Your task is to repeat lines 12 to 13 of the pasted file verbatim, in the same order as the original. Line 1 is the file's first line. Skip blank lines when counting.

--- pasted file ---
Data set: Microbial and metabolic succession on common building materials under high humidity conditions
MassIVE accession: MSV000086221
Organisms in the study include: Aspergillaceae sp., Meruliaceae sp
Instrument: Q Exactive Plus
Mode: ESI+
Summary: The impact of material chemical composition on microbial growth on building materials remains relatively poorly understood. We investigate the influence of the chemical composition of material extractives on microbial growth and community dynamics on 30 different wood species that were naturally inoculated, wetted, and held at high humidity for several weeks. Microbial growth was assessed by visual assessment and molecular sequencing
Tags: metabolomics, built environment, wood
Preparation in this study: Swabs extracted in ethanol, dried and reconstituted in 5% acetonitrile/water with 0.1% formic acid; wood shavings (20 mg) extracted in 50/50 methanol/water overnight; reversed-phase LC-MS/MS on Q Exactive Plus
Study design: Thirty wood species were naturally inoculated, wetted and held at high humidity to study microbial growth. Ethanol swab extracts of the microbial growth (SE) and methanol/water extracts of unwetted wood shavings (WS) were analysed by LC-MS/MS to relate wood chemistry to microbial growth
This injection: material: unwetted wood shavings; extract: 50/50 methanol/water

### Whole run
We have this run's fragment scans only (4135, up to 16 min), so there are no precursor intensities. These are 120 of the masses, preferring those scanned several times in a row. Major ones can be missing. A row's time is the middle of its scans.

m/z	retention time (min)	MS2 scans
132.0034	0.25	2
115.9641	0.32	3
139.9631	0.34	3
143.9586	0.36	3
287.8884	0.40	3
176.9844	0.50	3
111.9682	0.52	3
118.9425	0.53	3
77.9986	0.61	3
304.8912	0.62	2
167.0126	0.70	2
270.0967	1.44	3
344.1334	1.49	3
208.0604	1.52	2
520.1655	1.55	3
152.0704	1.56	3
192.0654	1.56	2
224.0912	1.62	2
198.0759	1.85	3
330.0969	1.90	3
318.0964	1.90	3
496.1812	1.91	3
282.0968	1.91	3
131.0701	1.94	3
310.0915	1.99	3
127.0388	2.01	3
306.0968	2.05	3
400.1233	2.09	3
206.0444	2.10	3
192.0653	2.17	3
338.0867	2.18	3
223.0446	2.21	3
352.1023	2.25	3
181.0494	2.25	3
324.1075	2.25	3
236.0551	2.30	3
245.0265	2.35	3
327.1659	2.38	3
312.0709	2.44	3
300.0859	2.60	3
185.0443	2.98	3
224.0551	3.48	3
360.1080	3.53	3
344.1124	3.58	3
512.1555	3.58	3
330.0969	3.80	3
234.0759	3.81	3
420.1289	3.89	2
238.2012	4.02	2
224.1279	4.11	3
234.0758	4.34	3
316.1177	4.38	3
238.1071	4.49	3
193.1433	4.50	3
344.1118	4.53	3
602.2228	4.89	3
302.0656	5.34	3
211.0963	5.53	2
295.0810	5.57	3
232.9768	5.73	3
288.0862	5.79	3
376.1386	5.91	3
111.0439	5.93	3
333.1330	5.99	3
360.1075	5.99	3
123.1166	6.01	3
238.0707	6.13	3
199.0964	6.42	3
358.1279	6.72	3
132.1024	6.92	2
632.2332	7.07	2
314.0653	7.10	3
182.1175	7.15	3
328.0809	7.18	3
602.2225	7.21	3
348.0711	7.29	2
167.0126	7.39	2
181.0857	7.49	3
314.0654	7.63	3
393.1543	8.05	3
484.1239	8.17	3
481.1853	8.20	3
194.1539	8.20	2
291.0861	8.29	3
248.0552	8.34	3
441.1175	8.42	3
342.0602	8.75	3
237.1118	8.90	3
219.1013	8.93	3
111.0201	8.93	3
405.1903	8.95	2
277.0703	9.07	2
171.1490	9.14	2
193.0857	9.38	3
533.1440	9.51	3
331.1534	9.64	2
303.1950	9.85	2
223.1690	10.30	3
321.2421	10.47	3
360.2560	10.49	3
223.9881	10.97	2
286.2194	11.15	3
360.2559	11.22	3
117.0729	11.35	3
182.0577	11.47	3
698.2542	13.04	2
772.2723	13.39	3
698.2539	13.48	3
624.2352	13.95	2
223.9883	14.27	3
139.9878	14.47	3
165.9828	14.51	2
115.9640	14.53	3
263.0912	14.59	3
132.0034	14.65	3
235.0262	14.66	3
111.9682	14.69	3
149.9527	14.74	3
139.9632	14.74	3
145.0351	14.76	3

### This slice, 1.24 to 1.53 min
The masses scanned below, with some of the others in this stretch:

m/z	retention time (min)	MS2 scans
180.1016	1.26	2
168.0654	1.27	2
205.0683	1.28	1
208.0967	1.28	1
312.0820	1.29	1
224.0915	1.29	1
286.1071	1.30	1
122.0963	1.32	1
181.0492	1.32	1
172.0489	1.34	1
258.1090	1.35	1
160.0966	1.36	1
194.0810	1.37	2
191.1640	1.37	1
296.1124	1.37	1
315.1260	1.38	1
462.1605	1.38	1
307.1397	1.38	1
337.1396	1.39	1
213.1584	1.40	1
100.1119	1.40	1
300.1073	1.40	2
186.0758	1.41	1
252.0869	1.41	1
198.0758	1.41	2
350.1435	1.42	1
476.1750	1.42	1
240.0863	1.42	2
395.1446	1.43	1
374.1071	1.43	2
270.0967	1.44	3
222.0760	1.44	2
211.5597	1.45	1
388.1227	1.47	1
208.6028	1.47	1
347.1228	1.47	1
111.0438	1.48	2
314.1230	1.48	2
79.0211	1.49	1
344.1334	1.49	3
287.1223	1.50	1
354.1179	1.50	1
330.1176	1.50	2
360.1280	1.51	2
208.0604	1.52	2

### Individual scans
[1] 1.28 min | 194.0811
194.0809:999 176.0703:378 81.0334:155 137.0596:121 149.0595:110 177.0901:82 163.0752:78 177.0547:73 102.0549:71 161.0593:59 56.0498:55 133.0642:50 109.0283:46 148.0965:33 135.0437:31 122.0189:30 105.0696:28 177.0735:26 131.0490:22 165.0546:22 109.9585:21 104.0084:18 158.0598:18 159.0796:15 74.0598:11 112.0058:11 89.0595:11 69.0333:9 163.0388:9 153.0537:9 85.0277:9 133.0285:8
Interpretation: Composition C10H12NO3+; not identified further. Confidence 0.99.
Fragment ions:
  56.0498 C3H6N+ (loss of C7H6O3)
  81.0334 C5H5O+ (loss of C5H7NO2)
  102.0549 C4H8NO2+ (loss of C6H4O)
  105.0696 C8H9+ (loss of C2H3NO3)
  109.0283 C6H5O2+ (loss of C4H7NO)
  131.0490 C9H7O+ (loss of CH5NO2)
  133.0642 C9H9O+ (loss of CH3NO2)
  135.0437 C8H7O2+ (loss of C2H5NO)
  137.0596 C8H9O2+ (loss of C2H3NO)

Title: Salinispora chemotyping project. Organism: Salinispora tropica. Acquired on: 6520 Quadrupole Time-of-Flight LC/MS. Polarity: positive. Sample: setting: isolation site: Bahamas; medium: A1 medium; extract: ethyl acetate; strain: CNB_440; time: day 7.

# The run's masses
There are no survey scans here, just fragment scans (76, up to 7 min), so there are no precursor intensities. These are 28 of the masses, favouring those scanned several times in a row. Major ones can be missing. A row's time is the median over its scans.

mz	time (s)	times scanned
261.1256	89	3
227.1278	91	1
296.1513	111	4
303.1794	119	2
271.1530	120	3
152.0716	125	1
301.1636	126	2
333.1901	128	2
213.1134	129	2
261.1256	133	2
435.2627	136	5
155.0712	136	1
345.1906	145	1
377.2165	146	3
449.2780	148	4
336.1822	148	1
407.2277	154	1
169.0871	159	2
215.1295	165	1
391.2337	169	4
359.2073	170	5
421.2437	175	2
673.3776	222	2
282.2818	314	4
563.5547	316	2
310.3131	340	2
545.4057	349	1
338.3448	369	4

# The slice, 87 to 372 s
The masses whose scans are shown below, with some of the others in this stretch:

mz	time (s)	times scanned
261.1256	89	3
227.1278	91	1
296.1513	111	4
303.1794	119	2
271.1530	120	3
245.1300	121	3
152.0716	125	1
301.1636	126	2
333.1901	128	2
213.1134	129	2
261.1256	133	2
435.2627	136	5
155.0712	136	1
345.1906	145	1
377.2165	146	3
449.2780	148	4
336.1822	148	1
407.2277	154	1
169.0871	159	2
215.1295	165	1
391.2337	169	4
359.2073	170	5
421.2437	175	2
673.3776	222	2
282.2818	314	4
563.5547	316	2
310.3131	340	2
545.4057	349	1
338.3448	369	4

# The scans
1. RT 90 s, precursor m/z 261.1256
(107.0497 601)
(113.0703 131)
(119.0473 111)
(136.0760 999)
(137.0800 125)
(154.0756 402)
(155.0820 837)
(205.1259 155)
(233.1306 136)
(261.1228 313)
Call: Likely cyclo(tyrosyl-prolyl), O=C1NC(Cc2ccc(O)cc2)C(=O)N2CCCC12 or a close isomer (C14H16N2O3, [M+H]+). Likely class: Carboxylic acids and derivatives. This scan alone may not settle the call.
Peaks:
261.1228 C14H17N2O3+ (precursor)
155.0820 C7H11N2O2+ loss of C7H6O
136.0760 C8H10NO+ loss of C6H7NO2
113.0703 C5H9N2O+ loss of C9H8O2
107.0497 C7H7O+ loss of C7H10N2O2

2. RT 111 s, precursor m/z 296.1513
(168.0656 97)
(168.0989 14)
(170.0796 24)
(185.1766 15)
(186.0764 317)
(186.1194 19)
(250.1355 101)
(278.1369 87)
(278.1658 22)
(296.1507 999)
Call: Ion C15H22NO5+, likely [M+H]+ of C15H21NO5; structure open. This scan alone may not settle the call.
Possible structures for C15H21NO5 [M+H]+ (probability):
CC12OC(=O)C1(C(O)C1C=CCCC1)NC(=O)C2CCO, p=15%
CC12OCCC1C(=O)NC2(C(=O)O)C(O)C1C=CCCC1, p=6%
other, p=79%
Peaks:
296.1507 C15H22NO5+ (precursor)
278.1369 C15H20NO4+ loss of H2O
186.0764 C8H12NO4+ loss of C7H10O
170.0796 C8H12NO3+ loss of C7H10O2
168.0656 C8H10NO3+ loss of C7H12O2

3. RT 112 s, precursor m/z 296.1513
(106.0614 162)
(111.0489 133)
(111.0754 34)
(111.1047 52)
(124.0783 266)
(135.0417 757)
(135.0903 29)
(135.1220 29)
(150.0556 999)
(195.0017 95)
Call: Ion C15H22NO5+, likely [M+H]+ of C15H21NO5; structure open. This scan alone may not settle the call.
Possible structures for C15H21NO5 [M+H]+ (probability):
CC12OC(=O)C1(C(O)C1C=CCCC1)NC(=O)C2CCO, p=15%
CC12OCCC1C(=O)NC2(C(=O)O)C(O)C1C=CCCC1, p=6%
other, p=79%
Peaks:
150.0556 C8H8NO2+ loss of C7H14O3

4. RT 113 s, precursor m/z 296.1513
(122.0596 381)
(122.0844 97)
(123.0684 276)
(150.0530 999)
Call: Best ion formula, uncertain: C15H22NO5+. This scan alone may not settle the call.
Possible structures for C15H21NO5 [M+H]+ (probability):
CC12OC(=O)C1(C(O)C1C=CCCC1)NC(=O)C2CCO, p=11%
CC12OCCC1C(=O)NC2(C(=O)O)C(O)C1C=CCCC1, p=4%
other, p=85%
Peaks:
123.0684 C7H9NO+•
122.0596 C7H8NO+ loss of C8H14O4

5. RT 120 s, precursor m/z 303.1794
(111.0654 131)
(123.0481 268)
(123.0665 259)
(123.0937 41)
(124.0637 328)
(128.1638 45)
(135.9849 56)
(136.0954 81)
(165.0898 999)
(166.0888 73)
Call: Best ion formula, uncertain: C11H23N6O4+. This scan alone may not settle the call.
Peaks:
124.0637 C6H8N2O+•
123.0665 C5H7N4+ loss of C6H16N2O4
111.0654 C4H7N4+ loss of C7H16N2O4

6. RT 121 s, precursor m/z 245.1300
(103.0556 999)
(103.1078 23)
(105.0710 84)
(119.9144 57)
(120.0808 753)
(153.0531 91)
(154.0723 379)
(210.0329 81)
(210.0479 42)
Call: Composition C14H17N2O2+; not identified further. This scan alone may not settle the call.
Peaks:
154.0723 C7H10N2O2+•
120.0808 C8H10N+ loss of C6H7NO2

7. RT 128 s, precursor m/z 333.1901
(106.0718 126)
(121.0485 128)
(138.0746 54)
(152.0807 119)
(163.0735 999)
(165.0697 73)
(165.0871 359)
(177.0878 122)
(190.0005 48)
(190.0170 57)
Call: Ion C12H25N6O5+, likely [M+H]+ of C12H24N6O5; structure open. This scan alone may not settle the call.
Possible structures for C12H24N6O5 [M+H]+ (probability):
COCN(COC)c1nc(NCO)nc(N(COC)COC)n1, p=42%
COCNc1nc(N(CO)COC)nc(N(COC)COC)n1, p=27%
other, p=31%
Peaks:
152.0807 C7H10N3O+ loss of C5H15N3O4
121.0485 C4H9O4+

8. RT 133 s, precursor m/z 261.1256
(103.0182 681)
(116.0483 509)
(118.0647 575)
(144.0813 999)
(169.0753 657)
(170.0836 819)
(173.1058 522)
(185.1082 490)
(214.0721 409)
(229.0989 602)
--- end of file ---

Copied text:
We have this run's fragment scans only (4135, up to 16 min), so there are no precursor intensities. These are 120 of the masses, preferring those scanned several times in a row. Major ones can be missing. A row's time is the middle of its scans.

m/z	retention time (min)	MS2 scans